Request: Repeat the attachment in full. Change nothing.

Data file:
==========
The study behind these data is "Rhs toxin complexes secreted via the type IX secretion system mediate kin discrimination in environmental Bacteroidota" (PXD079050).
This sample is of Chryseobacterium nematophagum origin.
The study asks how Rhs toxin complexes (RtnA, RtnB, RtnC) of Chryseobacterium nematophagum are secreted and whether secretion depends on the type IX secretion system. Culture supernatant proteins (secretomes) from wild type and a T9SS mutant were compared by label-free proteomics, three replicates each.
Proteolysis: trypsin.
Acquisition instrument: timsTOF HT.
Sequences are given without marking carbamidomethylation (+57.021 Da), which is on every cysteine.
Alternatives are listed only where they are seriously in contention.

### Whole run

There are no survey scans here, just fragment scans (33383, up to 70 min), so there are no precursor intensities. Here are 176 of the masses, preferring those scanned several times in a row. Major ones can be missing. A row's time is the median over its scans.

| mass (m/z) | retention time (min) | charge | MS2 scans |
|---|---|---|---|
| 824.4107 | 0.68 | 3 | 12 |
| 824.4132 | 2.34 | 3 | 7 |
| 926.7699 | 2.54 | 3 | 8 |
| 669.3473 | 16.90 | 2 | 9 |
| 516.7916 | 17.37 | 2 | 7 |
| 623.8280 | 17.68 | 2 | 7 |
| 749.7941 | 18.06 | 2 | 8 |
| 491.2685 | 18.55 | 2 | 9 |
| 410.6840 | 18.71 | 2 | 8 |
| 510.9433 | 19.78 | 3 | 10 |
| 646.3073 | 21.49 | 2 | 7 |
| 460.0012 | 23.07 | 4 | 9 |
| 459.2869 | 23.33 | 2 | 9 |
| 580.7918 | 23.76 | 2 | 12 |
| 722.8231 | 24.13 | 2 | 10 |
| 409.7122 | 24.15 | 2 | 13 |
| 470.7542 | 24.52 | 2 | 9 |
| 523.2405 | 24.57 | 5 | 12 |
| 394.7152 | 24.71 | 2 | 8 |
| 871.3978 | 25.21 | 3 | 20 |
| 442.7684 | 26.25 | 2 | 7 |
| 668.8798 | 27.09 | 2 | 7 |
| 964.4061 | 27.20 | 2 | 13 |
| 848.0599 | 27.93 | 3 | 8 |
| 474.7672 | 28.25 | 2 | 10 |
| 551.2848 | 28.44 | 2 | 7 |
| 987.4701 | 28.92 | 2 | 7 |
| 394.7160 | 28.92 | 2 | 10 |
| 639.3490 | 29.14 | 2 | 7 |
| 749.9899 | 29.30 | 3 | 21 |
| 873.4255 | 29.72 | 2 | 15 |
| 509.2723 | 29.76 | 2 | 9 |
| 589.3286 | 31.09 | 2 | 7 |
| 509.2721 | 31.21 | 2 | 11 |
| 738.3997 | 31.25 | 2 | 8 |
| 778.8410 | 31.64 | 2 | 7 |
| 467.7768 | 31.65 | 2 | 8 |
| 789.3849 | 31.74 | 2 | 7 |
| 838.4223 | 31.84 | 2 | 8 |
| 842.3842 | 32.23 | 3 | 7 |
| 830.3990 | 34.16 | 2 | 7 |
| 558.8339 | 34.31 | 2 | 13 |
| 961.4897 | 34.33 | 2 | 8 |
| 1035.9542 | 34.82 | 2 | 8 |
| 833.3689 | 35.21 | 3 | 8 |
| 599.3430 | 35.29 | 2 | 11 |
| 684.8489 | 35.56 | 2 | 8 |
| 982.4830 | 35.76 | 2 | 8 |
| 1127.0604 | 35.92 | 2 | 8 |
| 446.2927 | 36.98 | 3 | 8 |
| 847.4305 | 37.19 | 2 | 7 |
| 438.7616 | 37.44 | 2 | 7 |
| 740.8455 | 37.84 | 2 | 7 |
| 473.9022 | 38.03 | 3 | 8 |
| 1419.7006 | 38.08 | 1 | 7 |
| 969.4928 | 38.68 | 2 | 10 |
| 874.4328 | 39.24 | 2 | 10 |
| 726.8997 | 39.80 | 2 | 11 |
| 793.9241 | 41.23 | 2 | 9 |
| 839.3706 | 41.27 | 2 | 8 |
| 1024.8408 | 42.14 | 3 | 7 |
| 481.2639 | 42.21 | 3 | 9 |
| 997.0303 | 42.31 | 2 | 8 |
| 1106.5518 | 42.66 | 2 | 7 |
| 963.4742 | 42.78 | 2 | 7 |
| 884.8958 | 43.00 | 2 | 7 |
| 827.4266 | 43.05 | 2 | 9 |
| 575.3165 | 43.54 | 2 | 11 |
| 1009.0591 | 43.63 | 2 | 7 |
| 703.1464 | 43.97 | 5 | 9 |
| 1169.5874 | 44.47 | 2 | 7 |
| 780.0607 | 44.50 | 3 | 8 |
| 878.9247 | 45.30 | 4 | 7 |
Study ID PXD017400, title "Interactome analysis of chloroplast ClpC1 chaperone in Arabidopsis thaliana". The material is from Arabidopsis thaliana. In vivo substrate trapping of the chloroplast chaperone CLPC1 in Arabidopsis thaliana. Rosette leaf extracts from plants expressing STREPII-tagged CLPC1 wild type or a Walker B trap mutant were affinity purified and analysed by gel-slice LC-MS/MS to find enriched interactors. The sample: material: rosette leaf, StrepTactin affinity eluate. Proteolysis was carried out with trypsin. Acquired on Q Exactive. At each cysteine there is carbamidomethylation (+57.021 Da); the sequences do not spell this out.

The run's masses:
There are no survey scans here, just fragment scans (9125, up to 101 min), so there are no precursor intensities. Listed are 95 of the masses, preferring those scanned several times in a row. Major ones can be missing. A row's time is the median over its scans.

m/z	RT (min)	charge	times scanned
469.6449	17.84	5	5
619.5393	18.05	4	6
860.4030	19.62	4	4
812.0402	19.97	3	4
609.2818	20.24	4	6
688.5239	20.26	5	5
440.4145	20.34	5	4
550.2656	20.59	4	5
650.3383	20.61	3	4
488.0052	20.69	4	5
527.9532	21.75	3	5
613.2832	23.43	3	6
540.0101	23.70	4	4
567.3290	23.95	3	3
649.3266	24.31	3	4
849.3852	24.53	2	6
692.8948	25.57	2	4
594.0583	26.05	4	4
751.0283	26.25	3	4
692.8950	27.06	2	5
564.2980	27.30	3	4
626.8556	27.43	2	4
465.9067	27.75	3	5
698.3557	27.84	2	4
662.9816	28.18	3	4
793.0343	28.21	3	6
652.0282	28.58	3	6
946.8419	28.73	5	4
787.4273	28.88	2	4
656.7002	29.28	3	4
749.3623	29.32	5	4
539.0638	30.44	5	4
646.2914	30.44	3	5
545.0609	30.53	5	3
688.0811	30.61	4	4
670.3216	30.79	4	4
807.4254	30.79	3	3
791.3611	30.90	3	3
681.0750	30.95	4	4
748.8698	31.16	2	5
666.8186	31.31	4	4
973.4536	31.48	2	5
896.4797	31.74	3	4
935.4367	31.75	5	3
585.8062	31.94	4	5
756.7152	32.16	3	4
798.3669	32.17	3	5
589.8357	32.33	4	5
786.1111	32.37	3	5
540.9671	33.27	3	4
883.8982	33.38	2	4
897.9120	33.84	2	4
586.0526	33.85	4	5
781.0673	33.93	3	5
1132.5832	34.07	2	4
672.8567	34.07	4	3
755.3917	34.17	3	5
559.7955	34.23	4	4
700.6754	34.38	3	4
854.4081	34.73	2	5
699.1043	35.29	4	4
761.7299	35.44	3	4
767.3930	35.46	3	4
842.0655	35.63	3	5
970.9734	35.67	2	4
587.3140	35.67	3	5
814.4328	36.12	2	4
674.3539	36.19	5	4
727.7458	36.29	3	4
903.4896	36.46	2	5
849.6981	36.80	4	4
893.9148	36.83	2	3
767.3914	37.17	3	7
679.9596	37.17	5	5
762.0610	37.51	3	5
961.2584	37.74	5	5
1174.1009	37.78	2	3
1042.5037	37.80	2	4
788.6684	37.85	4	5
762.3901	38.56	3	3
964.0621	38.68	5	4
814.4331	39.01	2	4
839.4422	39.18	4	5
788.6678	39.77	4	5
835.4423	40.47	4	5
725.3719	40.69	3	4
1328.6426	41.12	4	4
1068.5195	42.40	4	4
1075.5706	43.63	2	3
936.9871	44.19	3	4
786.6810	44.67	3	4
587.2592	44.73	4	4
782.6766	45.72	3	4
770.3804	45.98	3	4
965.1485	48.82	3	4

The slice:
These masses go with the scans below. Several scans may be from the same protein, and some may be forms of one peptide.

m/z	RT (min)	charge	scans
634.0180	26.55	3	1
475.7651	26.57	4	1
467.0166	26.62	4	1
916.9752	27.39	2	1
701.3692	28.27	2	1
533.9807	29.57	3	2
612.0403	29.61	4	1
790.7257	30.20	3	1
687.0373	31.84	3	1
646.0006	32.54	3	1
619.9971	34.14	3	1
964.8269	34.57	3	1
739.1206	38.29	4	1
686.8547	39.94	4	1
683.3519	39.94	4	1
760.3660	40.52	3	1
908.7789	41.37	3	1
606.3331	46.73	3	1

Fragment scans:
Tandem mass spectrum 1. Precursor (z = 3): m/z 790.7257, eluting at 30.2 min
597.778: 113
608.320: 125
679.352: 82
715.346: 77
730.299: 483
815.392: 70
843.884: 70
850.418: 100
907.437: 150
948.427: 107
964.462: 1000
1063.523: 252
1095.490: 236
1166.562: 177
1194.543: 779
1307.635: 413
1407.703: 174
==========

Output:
The study behind these data is "Rhs toxin complexes secreted via the type IX secretion system mediate kin discrimination in environmental Bacteroidota" (PXD079050).
This sample is of Chryseobacterium nematophagum origin.
The study asks how Rhs toxin complexes (RtnA, RtnB, RtnC) of Chryseobacterium nematophagum are secreted and whether secretion depends on the type IX secretion system. Culture supernatant proteins (secretomes) from wild type and a T9SS mutant were compared by label-free proteomics, three replicates each.
Proteolysis: trypsin.
Acquisition instrument: timsTOF HT.
Sequences are given without marking carbamidomethylation (+57.021 Da), which is on every cysteine.
Alternatives are listed only where they are seriously in contention.

### Whole run

There are no survey scans here, just fragment scans (33383, up to 70 min), so there are no precursor intensities. Here are 176 of the masses, preferring those scanned several times in a row. Major ones can be missing. A row's time is the median over its scans.

| mass (m/z) | retention time (min) | charge | MS2 scans |
|---|---|---|---|
| 824.4107 | 0.68 | 3 | 12 |
| 824.4132 | 2.34 | 3 | 7 |
| 926.7699 | 2.54 | 3 | 8 |
| 669.3473 | 16.90 | 2 | 9 |
| 516.7916 | 17.37 | 2 | 7 |
| 623.8280 | 17.68 | 2 | 7 |
| 749.7941 | 18.06 | 2 | 8 |
| 491.2685 | 18.55 | 2 | 9 |
| 410.6840 | 18.71 | 2 | 8 |
| 510.9433 | 19.78 | 3 | 10 |
| 646.3073 | 21.49 | 2 | 7 |
| 460.0012 | 23.07 | 4 | 9 |
| 459.2869 | 23.33 | 2 | 9 |
| 580.7918 | 23.76 | 2 | 12 |
| 722.8231 | 24.13 | 2 | 10 |
| 409.7122 | 24.15 | 2 | 13 |
| 470.7542 | 24.52 | 2 | 9 |
| 523.2405 | 24.57 | 5 | 12 |
| 394.7152 | 24.71 | 2 | 8 |
| 871.3978 | 25.21 | 3 | 20 |
| 442.7684 | 26.25 | 2 | 7 |
| 668.8798 | 27.09 | 2 | 7 |
| 964.4061 | 27.20 | 2 | 13 |
| 848.0599 | 27.93 | 3 | 8 |
| 474.7672 | 28.25 | 2 | 10 |
| 551.2848 | 28.44 | 2 | 7 |
| 987.4701 | 28.92 | 2 | 7 |
| 394.7160 | 28.92 | 2 | 10 |
| 639.3490 | 29.14 | 2 | 7 |
| 749.9899 | 29.30 | 3 | 21 |
| 873.4255 | 29.72 | 2 | 15 |
| 509.2723 | 29.76 | 2 | 9 |
| 589.3286 | 31.09 | 2 | 7 |
| 509.2721 | 31.21 | 2 | 11 |
| 738.3997 | 31.25 | 2 | 8 |
| 778.8410 | 31.64 | 2 | 7 |
| 467.7768 | 31.65 | 2 | 8 |
| 789.3849 | 31.74 | 2 | 7 |
| 838.4223 | 31.84 | 2 | 8 |
| 842.3842 | 32.23 | 3 | 7 |
| 830.3990 | 34.16 | 2 | 7 |
| 558.8339 | 34.31 | 2 | 13 |
| 961.4897 | 34.33 | 2 | 8 |
| 1035.9542 | 34.82 | 2 | 8 |
| 833.3689 | 35.21 | 3 | 8 |
| 599.3430 | 35.29 | 2 | 11 |
| 684.8489 | 35.56 | 2 | 8 |
| 982.4830 | 35.76 | 2 | 8 |
| 1127.0604 | 35.92 | 2 | 8 |
| 446.2927 | 36.98 | 3 | 8 |
| 847.4305 | 37.19 | 2 | 7 |
| 438.7616 | 37.44 | 2 | 7 |
| 740.8455 | 37.84 | 2 | 7 |
| 473.9022 | 38.03 | 3 | 8 |
| 1419.7006 | 38.08 | 1 | 7 |
| 969.4928 | 38.68 | 2 | 10 |
| 874.4328 | 39.24 | 2 | 10 |
| 726.8997 | 39.80 | 2 | 11 |
| 793.9241 | 41.23 | 2 | 9 |
| 839.3706 | 41.27 | 2 | 8 |
| 1024.8408 | 42.14 | 3 | 7 |
| 481.2639 | 42.21 | 3 | 9 |
| 997.0303 | 42.31 | 2 | 8 |
| 1106.5518 | 42.66 | 2 | 7 |
| 963.4742 | 42.78 | 2 | 7 |
| 884.8958 | 43.00 | 2 | 7 |
| 827.4266 | 43.05 | 2 | 9 |
| 575.3165 | 43.54 | 2 | 11 |
| 1009.0591 | 43.63 | 2 | 7 |
| 703.1464 | 43.97 | 5 | 9 |
| 1169.5874 | 44.47 | 2 | 7 |
| 780.0607 | 44.50 | 3 | 8 |
| 878.9247 | 45.30 | 4 | 7 |
Study ID PXD017400, title "Interactome analysis of chloroplast ClpC1 chaperone in Arabidopsis thaliana". The material is from Arabidopsis thaliana. In vivo substrate trapping of the chloroplast chaperone CLPC1 in Arabidopsis thaliana. Rosette leaf extracts from plants expressing STREPII-tagged CLPC1 wild type or a Walker B trap mutant were affinity purified and analysed by gel-slice LC-MS/MS to find enriched interactors. The sample: material: rosette leaf, StrepTactin affinity eluate. Proteolysis was carried out with trypsin. Acquired on Q Exactive. At each cysteine there is carbamidomethylation (+57.021 Da); the sequences do not spell this out.

The run's masses:
There are no survey scans here, just fragment scans (9125, up to 101 min), so there are no precursor intensities. Listed are 95 of the masses, preferring those scanned several times in a row. Major ones can be missing. A row's time is the median over its scans.

m/z	RT (min)	charge	times scanned
469.6449	17.84	5	5
619.5393	18.05	4	6
860.4030	19.62	4	4
812.0402	19.97	3	4
609.2818	20.24	4	6
688.5239	20.26	5	5
440.4145	20.34	5	4
550.2656	20.59	4	5
650.3383	20.61	3	4
488.0052	20.69	4	5
527.9532	21.75	3	5
613.2832	23.43	3	6
540.0101	23.70	4	4
567.3290	23.95	3	3
649.3266	24.31	3	4
849.3852	24.53	2	6
692.8948	25.57	2	4
594.0583	26.05	4	4
751.0283	26.25	3	4
692.8950	27.06	2	5
564.2980	27.30	3	4
626.8556	27.43	2	4
465.9067	27.75	3	5
698.3557	27.84	2	4
662.9816	28.18	3	4
793.0343	28.21	3	6
652.0282	28.58	3	6
946.8419	28.73	5	4
787.4273	28.88	2	4
656.7002	29.28	3	4
749.3623	29.32	5	4
539.0638	30.44	5	4
646.2914	30.44	3	5
545.0609	30.53	5	3
688.0811	30.61	4	4
670.3216	30.79	4	4
807.4254	30.79	3	3
791.3611	30.90	3	3
681.0750	30.95	4	4
748.8698	31.16	2	5
666.8186	31.31	4	4
973.4536	31.48	2	5
896.4797	31.74	3	4
935.4367	31.75	5	3
585.8062	31.94	4	5
756.7152	32.16	3	4
798.3669	32.17	3	5
589.8357	32.33	4	5
786.1111	32.37	3	5
540.9671	33.27	3	4
883.8982	33.38	2	4
897.9120	33.84	2	4
586.0526	33.85	4	5
781.0673	33.93	3	5
1132.5832	34.07	2	4
672.8567	34.07	4	3
755.3917	34.17	3	5
559.7955	34.23	4	4
700.6754	34.38	3	4
854.4081	34.73	2	5
699.1043	35.29	4	4
761.7299	35.44	3	4
767.3930	35.46	3	4
842.0655	35.63	3	5
970.9734	35.67	2	4
587.3140	35.67	3	5
814.4328	36.12	2	4
674.3539	36.19	5	4
727.7458	36.29	3	4
903.4896	36.46	2	5
849.6981	36.80	4	4
893.9148	36.83	2	3
767.3914	37.17	3	7
679.9596	37.17	5	5
762.0610	37.51	3	5
961.2584	37.74	5	5
1174.1009	37.78	2	3
1042.5037	37.80	2	4
788.6684	37.85	4	5
762.3901	38.56	3	3
964.0621	38.68	5	4
814.4331	39.01	2	4
839.4422	39.18	4	5
788.6678	39.77	4	5
835.4423	40.47	4	5
725.3719	40.69	3	4
1328.6426	41.12	4	4
1068.5195	42.40	4	4
1075.5706	43.63	2	3
936.9871	44.19	3	4
786.6810	44.67	3	4
587.2592	44.73	4	4
782.6766	45.72	3	4
770.3804	45.98	3	4
965.1485	48.82	3	4

The slice:
These masses go with the scans below. Several scans may be from the same protein, and some may be forms of one peptide.

m/z	RT (min)	charge	scans
634.0180	26.55	3	1
475.7651	26.57	4	1
467.0166	26.62	4	1
916.9752	27.39	2	1
701.3692	28.27	2	1
533.9807	29.57	3	2
612.0403	29.61	4	1
790.7257	30.20	3	1
687.0373	31.84	3	1
646.0006	32.54	3	1
619.9971	34.14	3	1
964.8269	34.57	3	1
739.1206	38.29	4	1
686.8547	39.94	4	1
683.3519	39.94	4	1
760.3660	40.52	3	1
908.7789	41.37	3	1
606.3331	46.73	3	1

Fragment scans:
Tandem mass spectrum 1. Precursor (z = 3): m/z 790.7257, eluting at 30.2 min
597.778: 113
608.320: 125
679.352: 82
715.346: 77
730.299: 483
815.392: 70
843.884: 70
850.418: 100
907.437: 150
948.427: 107
964.462: 1000
1063.523: 252
1095.490: 236
1166.562: 177
1194.543: 779
1307.635: 413
1407.703: 174